The ACT Cash Management Conference kicked off Wednesday morning with a look at the key risks to treasury in 2016. Opening keynote David Marsh, managing director and co-founder of the Official Monetary and Financial Institutions Forum (OMFIF), identified the possibility of a British exit from the EU (Brexit) as a major risk to European treasurers.
“If Britain were to leave—we are a net payer into the European Union—it leaves Germany and the other countries a bit more exposed,” Marsh said. “If we leave, that’s going to have a big knock-on effect on people up and down Europe. It will actually lead to a dismantling effect. I think it will certainly lead to Grexit; the Greeks have a lot of respect for Britain and a lot of them have a lot of money here as well. And so, it will have a colossally bad dismantling effect on the European Union.”
Following Marsh’s speech, treasury and finance professionals in attendance were polled on whether they are in favor of a Brexit or not. The majority voted that they would prefer the UK to stay a part of the EU.
Next, during a panel session, moderator Peter Matza, engagement director for the Association of Corporate Treasurers (ACT) asked treasurers how they would address the Brexit at their respective businesses, should it happen. “As treasurers, you’re faced with a very substantial event,” he said. “How do we look at it as treasurers and say what do we do about risk management in that case?”
Julie Fabris, treasurer for Britax Childcare Group, a UK-based manufacturer of children’s car seats, responded that she has been having discussions with her team about a potential effects a Brexit could have on her company. “We feel it’s reasonably limited, but there is a lot of FX volatility out there and we have a lot of FX exposures,” she said. “So the first thing in my mind is how to manage that. I think that’s only going to get worse, and you can already see it in the sterling/euro rates at the moment. In the long term, I think there’s a risk to Europe itself.”
Asim Iqbal, head of treasury for the AA (Automobile Association), explained that he doesn’t even want to think about the implications of the UK leaving the EU. “We’d repeal a lot of the legislation, and what would replace it?” he asked. “For me, it’s just an area I don’t want to go down. The AA has a small euro exposure, and to be honest, the business hasn’t even contemplated the idea [of a Brexit]. So there are big risks for us if that happens.”
Iqbal added that, as the treasurer, he’s trying to raise the issue across his organization, but so far, it hasn’t gained much traction.
Charles Barlow, group treasurer for global sewing manufacturer Coats, noted that his company is also just beginning its Brexit talks. “I’m not quite sure what we’re investigating yet, because we don’t know what we’ll be voting for,” he said. “That’s going to be very difficult, because you’ll be voting for a change that will happen over the next two years.”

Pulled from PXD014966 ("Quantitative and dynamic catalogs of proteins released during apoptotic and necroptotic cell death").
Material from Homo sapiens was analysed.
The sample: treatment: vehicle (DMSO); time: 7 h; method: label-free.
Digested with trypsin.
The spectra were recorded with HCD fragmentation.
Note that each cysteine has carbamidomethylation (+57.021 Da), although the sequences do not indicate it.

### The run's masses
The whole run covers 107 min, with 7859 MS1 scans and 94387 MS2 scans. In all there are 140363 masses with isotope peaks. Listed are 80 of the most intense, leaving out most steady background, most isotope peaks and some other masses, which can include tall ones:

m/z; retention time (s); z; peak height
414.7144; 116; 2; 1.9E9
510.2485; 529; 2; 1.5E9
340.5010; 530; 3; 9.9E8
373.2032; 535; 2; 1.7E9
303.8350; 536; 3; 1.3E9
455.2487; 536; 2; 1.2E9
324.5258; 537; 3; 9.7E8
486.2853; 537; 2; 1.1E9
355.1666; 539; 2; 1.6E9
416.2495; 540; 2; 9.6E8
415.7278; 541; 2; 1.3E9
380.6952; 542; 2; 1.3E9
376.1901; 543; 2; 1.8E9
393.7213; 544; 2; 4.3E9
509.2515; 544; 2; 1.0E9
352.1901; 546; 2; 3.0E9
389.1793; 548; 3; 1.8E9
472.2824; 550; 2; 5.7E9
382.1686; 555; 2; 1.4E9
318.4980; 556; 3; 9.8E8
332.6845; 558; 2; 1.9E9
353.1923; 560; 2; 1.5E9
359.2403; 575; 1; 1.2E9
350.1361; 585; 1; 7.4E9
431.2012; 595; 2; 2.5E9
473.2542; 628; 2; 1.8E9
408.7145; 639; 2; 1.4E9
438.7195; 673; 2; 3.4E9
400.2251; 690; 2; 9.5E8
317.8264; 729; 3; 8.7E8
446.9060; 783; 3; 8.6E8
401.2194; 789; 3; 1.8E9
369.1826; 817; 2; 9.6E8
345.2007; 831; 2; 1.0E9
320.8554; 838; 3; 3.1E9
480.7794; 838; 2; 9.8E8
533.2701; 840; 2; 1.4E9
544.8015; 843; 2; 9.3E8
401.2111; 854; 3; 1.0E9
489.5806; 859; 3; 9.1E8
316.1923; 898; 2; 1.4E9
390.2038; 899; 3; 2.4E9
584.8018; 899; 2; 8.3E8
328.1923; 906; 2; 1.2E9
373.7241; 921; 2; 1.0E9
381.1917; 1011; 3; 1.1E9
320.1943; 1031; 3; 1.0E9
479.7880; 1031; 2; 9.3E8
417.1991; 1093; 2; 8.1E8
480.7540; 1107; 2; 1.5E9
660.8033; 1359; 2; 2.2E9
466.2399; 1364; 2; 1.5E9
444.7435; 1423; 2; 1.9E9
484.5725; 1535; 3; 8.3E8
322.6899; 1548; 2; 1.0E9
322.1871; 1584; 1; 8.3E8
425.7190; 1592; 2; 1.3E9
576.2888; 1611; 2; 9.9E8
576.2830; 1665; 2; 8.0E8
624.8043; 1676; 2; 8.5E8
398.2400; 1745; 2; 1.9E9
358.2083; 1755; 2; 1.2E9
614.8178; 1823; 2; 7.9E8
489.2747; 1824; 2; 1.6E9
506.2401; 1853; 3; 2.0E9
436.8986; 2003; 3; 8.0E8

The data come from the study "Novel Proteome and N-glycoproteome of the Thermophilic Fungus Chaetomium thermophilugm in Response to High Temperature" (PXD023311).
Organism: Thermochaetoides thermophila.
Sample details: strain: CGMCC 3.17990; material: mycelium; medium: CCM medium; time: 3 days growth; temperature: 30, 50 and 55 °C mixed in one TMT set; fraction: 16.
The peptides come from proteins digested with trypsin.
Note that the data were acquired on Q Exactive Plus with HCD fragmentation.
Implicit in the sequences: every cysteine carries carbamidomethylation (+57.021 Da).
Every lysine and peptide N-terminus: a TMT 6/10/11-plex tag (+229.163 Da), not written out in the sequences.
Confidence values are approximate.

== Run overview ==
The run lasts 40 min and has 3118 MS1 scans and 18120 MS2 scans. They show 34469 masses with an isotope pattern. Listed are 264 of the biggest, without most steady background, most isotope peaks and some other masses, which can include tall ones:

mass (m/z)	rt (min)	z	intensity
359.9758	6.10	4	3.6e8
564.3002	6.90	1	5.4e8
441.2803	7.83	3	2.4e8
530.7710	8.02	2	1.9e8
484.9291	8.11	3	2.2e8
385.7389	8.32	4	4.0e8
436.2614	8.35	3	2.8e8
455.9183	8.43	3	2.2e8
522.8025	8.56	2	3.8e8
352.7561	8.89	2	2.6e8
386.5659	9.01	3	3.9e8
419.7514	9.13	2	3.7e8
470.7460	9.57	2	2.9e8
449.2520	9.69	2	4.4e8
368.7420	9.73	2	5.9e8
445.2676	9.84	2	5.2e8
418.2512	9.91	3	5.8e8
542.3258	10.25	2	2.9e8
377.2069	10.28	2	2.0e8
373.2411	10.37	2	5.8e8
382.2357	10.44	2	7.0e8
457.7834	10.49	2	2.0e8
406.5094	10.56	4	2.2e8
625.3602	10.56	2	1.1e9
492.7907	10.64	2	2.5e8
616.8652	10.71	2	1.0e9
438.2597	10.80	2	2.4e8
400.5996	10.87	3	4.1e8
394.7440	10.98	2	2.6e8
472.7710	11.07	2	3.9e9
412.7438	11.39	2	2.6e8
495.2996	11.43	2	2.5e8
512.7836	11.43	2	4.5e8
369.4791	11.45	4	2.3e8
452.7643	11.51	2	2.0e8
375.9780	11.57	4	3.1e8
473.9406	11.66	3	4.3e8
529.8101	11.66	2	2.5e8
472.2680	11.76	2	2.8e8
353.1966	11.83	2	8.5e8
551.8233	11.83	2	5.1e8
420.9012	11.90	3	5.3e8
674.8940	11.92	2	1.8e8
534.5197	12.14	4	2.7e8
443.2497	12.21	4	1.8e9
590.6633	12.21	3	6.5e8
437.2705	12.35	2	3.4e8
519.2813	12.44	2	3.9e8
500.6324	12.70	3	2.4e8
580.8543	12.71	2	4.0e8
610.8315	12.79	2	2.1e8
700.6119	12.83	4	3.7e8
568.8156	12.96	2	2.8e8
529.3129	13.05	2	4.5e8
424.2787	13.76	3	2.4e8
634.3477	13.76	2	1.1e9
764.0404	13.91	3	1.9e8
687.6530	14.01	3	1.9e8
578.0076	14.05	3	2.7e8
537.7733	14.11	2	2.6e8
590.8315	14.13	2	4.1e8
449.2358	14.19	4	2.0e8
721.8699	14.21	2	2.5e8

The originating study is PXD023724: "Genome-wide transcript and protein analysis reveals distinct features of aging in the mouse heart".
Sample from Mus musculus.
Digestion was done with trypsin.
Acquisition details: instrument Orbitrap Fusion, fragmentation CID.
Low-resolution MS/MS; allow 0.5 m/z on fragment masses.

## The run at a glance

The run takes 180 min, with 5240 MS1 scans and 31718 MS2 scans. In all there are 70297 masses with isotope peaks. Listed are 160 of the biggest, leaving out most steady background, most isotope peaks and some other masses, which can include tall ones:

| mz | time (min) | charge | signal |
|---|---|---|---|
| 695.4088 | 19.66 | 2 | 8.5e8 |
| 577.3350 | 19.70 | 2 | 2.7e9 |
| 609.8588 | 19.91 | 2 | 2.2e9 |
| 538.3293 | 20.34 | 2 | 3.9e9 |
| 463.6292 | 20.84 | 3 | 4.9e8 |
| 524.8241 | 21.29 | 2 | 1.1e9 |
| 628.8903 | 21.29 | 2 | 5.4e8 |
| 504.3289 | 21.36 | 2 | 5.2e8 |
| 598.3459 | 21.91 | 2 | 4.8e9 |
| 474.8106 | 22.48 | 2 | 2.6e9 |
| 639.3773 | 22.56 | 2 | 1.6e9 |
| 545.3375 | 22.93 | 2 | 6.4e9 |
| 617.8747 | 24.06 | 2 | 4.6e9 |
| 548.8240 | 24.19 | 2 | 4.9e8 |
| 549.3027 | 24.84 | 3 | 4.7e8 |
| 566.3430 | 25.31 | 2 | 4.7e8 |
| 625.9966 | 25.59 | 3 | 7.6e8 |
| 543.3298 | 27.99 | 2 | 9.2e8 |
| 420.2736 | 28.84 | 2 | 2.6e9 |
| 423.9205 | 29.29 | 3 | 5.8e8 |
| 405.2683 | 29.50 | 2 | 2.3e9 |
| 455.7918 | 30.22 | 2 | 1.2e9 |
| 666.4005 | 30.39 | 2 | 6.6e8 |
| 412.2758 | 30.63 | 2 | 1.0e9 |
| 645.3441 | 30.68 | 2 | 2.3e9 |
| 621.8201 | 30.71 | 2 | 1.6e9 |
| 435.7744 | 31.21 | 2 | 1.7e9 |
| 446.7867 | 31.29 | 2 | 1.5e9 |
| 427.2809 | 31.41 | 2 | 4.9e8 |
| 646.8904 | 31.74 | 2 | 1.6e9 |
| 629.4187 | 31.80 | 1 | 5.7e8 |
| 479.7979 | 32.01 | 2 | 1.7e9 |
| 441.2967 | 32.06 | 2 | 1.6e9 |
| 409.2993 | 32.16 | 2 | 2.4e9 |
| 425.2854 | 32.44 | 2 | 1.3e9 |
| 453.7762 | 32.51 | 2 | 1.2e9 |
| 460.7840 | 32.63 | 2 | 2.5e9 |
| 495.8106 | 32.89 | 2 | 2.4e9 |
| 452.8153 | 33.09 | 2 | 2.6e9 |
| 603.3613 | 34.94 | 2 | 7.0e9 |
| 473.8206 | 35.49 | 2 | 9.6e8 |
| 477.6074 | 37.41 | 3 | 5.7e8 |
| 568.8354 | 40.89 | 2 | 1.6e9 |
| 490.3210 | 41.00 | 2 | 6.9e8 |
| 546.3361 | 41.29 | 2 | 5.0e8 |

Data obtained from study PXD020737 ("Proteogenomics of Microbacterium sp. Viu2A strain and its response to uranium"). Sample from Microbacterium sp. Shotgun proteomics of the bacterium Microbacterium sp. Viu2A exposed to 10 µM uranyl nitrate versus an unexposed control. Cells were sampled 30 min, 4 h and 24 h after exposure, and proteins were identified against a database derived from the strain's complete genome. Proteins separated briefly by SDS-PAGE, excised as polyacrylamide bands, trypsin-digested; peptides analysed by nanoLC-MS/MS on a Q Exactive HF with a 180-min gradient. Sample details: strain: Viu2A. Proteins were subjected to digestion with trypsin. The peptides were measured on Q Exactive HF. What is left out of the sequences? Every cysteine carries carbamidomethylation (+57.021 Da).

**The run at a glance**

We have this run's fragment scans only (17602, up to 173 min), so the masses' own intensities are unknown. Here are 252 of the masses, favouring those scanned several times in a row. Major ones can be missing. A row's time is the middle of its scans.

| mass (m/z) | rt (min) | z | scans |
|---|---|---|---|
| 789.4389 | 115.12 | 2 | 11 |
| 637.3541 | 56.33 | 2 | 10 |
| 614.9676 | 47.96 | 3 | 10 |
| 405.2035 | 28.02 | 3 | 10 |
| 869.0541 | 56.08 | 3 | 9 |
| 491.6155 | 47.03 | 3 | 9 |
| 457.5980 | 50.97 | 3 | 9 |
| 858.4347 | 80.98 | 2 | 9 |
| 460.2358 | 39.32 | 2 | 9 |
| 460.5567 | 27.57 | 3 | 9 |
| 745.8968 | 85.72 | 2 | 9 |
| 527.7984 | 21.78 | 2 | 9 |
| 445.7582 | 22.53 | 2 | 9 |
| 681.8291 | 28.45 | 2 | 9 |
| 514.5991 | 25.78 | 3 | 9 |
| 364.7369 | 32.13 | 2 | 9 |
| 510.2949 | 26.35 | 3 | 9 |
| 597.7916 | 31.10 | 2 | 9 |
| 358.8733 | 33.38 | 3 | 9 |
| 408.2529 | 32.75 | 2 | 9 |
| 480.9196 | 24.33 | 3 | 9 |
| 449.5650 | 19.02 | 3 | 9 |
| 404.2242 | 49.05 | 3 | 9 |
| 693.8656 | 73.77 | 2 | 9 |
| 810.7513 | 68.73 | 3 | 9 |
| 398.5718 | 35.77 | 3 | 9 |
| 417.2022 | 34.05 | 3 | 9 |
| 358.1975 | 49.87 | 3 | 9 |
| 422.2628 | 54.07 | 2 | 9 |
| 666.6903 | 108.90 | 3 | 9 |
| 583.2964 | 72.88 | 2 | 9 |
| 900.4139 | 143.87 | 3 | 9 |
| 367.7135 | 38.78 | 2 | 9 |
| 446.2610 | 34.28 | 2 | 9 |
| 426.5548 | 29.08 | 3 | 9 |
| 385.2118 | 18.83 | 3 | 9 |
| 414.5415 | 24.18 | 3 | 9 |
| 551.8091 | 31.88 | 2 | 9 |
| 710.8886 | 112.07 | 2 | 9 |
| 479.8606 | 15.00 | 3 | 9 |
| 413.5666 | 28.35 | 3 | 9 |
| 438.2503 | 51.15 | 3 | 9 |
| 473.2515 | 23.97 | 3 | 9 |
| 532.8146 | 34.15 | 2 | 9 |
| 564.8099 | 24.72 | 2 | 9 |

Barlow added that perhaps the best way to understand what a Brexit might mean is to look at the four freedoms that Europe is built on:
- The free movement of goods
- The free movement of services and freedom of establishment
- The free movement of persons (and citizenship), including free movement of workers
- The free movement of capital.
“Maybe the way to consider how the Brexit is going to affect your company is to look at those four freedoms, and say, ‘How would we be affected if any of those freedoms were to be taken away?’ It’s quite depressing; our initial thoughts identified only potential problems and no potential benefits,” Barlow said.
Graeme Middleton, head of European group treasury and tax for Honda Motor Europe, said that all corporates across the UK and Europe need to look at how they’re going to do business in a world with the UK outside of the EU, even though many of them, up until this point, haven’t thought much about it. “It seems that we’re only just considering it as companies now,” he said.
To further prepare for a Brexit, Barlow recommended that treasurers work diligently to fully understand their companies’ cash, gaining an even better understanding of the facilities being utilized—particularly off-balance sheet financing, which might not get picked up in normal reporting. “I think potentially when there could be a crisis, you should get all the facts together before that crisis happens so you’re in a better position,” he said.
Fabris noted that in the current environment, it is difficult for any treasurer to get all of the facts together, turn them around and then produce a treasury and risk management strategy. Nevertheless, treasury must keep pace with the business’ overall strategy. “These days, businesses are changing their strategies quicker and quicker. You need to be able to point the risk out to the board, to your CFO, understanding where the company is going,” she said.
Middleton added that, even for a global company like Honda, the Brexit is a significant risk and his company is working on how it might respond. “We’re putting together a risk strategy in terms of what Brexit could mean for Honda,” he said. “We’re doing that in the UK and we’re raising those risks up to Japan. And I have quite a big input into that, raising those risks up to the board. So these risks are all being taken seriously.”